Connie Bloomfield (UCL)
My doctoral research looks at classical receptions in the rich oral poetic cultures of modern northeast Brazil. Traveling cantadores, inheritors of African and indigenous oralities and the European troubadour and court poetry traditions brought by the Portuguese to Brazil in the 16th century, engage in public improvised poetry agōnes, where social reputations are created and contested. Ancient Greek and Roman mythologies accompanied troubadours on this journey, carving labyrinthine new trajectories of classical transmission and reception in contexts both far removed from the study of classical texts in Europe, and within social systems with startling parallels to those producing archaic Greek poetic orality. These poetries offer a crucial case study for the interaction and hybridization of classical antiquity with oral traditions globally, not only Medieval European but West African and Indigenous Brazilian. These traditions offer an equally exciting case study for the intersection of the textual and the oral; towards the end of the 19th century, popular poets began to produce printed chapbooks of their own poetry called folhetos. However, folhetos are still intended to be performed, and many of their consumers were (and to an extent still are) illiterate, buying a folhetos for a literate family member to read aloud. As leader of a reading session, I would provide translations of samples of these poems, drawn from textual archival records of early 20th-century oral agōnes and my own live recordings during fieldwork in rural Brazil. Whilst these poetries arise from a modern rather than an “early”culture, the close parallels with archaic oral poetic cultures open new ways to approach earlier traditions. These poetries especially lend themselves to stimulating discussion in an interdisciplinary setting, since they themselves hybridise geographically and temporally diverse oral cultures, and they represent a living example of dynamic negotiation between the oral and the textual.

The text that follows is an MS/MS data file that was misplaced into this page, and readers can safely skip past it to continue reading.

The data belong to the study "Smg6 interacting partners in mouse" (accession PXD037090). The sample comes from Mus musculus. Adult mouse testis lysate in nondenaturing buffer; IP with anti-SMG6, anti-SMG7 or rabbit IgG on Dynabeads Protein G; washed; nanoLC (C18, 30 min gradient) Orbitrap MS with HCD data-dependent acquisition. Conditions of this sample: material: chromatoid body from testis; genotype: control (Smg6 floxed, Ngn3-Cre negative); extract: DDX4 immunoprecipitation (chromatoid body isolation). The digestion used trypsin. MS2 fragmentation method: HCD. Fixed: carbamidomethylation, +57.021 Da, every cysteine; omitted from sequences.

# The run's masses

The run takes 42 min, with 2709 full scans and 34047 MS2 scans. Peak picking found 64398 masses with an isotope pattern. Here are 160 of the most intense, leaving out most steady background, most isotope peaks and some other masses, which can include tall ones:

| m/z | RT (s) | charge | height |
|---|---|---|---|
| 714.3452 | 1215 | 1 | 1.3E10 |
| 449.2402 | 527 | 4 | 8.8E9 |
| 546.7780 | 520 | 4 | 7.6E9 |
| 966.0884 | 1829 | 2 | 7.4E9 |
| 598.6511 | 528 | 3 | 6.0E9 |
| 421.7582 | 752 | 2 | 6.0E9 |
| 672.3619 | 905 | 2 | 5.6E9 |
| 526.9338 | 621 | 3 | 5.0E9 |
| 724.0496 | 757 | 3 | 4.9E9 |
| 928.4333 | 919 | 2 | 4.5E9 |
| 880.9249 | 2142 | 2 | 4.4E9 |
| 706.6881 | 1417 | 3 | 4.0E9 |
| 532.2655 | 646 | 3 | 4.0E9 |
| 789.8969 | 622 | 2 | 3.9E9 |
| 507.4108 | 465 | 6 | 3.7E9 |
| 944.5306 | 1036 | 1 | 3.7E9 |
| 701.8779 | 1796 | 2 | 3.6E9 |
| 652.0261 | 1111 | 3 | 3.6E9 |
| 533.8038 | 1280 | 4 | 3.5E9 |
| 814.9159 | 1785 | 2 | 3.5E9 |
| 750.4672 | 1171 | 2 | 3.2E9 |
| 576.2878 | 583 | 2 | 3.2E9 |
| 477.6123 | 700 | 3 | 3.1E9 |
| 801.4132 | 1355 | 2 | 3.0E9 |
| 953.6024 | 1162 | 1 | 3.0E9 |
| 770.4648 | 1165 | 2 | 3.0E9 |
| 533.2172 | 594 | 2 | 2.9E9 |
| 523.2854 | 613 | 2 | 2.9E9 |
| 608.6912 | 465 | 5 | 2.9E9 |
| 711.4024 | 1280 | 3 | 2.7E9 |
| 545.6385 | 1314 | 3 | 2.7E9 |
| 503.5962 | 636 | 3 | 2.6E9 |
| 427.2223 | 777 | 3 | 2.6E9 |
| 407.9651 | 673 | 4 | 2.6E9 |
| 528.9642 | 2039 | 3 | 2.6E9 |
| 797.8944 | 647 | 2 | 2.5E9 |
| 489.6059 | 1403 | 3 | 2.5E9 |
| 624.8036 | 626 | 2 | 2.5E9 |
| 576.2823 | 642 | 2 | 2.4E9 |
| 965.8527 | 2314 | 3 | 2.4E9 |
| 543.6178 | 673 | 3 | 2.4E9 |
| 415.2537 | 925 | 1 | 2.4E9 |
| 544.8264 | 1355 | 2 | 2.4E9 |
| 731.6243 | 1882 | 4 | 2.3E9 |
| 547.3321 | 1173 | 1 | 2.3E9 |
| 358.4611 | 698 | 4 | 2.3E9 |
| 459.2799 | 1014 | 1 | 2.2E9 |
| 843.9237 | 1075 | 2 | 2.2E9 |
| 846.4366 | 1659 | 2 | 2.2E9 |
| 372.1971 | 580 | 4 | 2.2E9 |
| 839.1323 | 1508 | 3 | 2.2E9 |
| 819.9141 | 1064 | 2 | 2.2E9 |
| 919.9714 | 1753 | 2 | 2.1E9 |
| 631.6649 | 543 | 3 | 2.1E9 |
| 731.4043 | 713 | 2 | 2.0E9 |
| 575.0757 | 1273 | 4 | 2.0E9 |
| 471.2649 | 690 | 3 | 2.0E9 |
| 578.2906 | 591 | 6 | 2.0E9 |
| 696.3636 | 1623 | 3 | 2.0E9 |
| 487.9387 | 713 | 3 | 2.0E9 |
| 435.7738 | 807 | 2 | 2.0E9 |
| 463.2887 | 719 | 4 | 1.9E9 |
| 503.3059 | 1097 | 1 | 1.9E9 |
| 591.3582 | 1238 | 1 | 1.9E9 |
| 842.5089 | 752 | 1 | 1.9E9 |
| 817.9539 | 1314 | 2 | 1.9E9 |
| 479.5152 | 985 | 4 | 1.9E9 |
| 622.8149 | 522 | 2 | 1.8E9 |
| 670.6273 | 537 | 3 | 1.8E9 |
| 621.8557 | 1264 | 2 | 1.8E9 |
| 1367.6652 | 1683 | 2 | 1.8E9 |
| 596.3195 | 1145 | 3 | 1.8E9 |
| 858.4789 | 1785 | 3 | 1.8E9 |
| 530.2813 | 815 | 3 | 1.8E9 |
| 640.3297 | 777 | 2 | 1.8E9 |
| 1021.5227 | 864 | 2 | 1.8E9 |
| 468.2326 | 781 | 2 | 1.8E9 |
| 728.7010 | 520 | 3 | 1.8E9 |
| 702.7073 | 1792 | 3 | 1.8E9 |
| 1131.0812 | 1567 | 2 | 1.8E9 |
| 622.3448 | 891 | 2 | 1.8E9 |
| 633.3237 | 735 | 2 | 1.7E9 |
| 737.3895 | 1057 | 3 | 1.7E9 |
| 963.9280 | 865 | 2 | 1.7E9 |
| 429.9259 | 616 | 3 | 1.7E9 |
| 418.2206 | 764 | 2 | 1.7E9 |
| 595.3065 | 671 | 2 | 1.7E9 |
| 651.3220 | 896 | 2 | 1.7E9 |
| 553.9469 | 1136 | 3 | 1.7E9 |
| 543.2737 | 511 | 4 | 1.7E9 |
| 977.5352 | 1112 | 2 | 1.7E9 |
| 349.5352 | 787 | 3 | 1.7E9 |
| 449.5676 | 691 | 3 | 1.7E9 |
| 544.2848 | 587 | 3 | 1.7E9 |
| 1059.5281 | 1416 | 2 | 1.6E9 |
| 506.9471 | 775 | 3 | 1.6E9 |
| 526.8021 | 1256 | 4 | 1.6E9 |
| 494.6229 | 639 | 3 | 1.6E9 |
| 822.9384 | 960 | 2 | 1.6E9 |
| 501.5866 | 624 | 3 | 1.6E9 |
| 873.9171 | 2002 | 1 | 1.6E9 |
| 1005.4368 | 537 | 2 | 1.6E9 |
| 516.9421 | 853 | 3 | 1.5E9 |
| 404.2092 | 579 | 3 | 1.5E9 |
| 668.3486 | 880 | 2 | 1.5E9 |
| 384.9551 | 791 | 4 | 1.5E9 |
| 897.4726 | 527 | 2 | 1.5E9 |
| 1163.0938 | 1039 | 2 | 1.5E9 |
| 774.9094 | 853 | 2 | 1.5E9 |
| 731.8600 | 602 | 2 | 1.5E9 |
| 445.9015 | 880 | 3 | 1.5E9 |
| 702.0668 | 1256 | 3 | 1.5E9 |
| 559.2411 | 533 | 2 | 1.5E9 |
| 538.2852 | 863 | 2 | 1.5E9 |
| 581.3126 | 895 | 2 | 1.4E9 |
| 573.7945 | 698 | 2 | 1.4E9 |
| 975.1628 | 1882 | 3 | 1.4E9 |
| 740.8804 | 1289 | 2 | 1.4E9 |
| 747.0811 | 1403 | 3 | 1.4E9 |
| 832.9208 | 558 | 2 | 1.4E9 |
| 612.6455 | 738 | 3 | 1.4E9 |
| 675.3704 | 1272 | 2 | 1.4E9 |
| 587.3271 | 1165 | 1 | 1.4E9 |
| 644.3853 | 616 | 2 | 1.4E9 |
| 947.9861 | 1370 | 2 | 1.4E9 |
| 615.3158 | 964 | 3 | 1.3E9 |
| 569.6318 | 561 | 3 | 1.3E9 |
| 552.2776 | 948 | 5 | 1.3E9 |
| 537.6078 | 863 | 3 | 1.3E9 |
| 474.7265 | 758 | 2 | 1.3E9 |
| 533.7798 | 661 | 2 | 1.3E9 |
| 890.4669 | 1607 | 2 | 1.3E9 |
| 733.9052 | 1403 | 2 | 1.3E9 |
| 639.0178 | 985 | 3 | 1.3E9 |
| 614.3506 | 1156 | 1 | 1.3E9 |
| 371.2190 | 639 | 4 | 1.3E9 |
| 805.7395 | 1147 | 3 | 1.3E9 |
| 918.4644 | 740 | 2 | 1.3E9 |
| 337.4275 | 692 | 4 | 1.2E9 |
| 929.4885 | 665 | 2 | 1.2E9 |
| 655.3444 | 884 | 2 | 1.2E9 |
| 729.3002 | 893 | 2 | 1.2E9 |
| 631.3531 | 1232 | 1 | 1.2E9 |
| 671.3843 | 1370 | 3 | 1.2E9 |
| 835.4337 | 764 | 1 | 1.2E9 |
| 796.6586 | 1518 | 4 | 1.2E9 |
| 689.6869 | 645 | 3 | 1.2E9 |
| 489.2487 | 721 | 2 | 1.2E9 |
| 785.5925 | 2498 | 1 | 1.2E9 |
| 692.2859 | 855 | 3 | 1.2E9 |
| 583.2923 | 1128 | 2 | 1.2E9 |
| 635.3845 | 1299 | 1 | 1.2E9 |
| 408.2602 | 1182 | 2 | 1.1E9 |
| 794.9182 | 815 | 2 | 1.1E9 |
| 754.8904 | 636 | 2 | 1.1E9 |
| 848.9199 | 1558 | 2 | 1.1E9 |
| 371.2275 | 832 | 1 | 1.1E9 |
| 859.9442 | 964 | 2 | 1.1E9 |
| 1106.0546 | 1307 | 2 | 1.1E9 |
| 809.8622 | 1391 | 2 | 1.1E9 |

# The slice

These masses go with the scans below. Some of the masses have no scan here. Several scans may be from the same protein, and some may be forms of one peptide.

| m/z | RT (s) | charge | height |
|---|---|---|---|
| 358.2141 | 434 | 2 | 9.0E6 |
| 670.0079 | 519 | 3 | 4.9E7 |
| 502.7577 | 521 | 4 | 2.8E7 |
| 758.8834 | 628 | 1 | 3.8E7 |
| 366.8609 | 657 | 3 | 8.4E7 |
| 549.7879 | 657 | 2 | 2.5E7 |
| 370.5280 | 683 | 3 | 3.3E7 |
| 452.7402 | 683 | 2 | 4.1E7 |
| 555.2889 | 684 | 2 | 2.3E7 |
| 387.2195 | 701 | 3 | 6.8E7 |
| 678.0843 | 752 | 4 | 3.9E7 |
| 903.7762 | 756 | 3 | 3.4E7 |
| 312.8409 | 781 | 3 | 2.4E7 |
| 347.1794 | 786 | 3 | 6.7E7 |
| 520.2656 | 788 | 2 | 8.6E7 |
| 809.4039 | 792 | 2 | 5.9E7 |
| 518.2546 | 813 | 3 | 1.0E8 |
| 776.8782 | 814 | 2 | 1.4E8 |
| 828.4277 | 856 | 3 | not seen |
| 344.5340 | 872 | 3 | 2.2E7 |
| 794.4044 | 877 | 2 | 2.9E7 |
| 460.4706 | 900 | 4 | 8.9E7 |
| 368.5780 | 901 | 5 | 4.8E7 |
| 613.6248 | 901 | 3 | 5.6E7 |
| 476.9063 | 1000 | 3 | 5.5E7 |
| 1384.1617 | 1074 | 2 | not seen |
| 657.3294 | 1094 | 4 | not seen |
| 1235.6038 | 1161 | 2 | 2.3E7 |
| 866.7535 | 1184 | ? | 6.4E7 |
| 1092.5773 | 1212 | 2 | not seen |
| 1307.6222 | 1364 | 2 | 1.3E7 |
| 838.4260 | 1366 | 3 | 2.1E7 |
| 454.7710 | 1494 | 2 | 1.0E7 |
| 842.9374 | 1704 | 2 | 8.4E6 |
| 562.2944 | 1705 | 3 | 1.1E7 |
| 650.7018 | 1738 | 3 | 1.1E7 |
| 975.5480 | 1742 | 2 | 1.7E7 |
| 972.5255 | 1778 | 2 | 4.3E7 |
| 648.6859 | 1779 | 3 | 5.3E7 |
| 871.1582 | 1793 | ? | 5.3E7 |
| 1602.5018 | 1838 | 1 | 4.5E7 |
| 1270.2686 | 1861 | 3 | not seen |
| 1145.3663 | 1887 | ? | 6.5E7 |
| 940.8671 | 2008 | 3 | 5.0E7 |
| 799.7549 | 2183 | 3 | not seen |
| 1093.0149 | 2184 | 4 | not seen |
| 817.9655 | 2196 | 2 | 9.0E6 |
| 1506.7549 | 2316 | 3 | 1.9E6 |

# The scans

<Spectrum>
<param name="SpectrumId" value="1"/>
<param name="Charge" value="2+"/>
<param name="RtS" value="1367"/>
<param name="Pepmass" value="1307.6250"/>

Tyler Creer (Brigham Young University)
My current book project explores the surprising similarities between the Iliad and a medieval Japanese war tale, Heike monogatari. This project uses comparative method to gain insight into the development of the oral tradition that produced the final form of the Iliad by looking at it alongside that of the Heike, whose surviving manuscripts attest to nearly 100 variant texts that were developed in both written and oral forms over several centuries. This helps us understand the textual history of the Iliad because Homeric scholars have long been baffled by the apparent, but largely undetectable, interplay between the poem’s oral and written forms. I argue that the Iliad likely existed simultaneously in oral and written form for some time before written texts created to help performers memorize and recite the tale came to dominate the tradition, and that this development led to the eventual demise of oral-formulaic composition among Homeric bards. The Heike tradition provides a useful model of how this mixed heritage might have come to produce the standard version of the Iliad, and my project explores how that process might have unfolded, based on the available Greek evidence and appropriate Japanese parallels. I am thus most interested in the transition of traditions from oral to written, as well as in the role that oral formulaic composition, a well-worn concept in Homeric studies, did or did not play in those transitions, as well as the use of comparative method.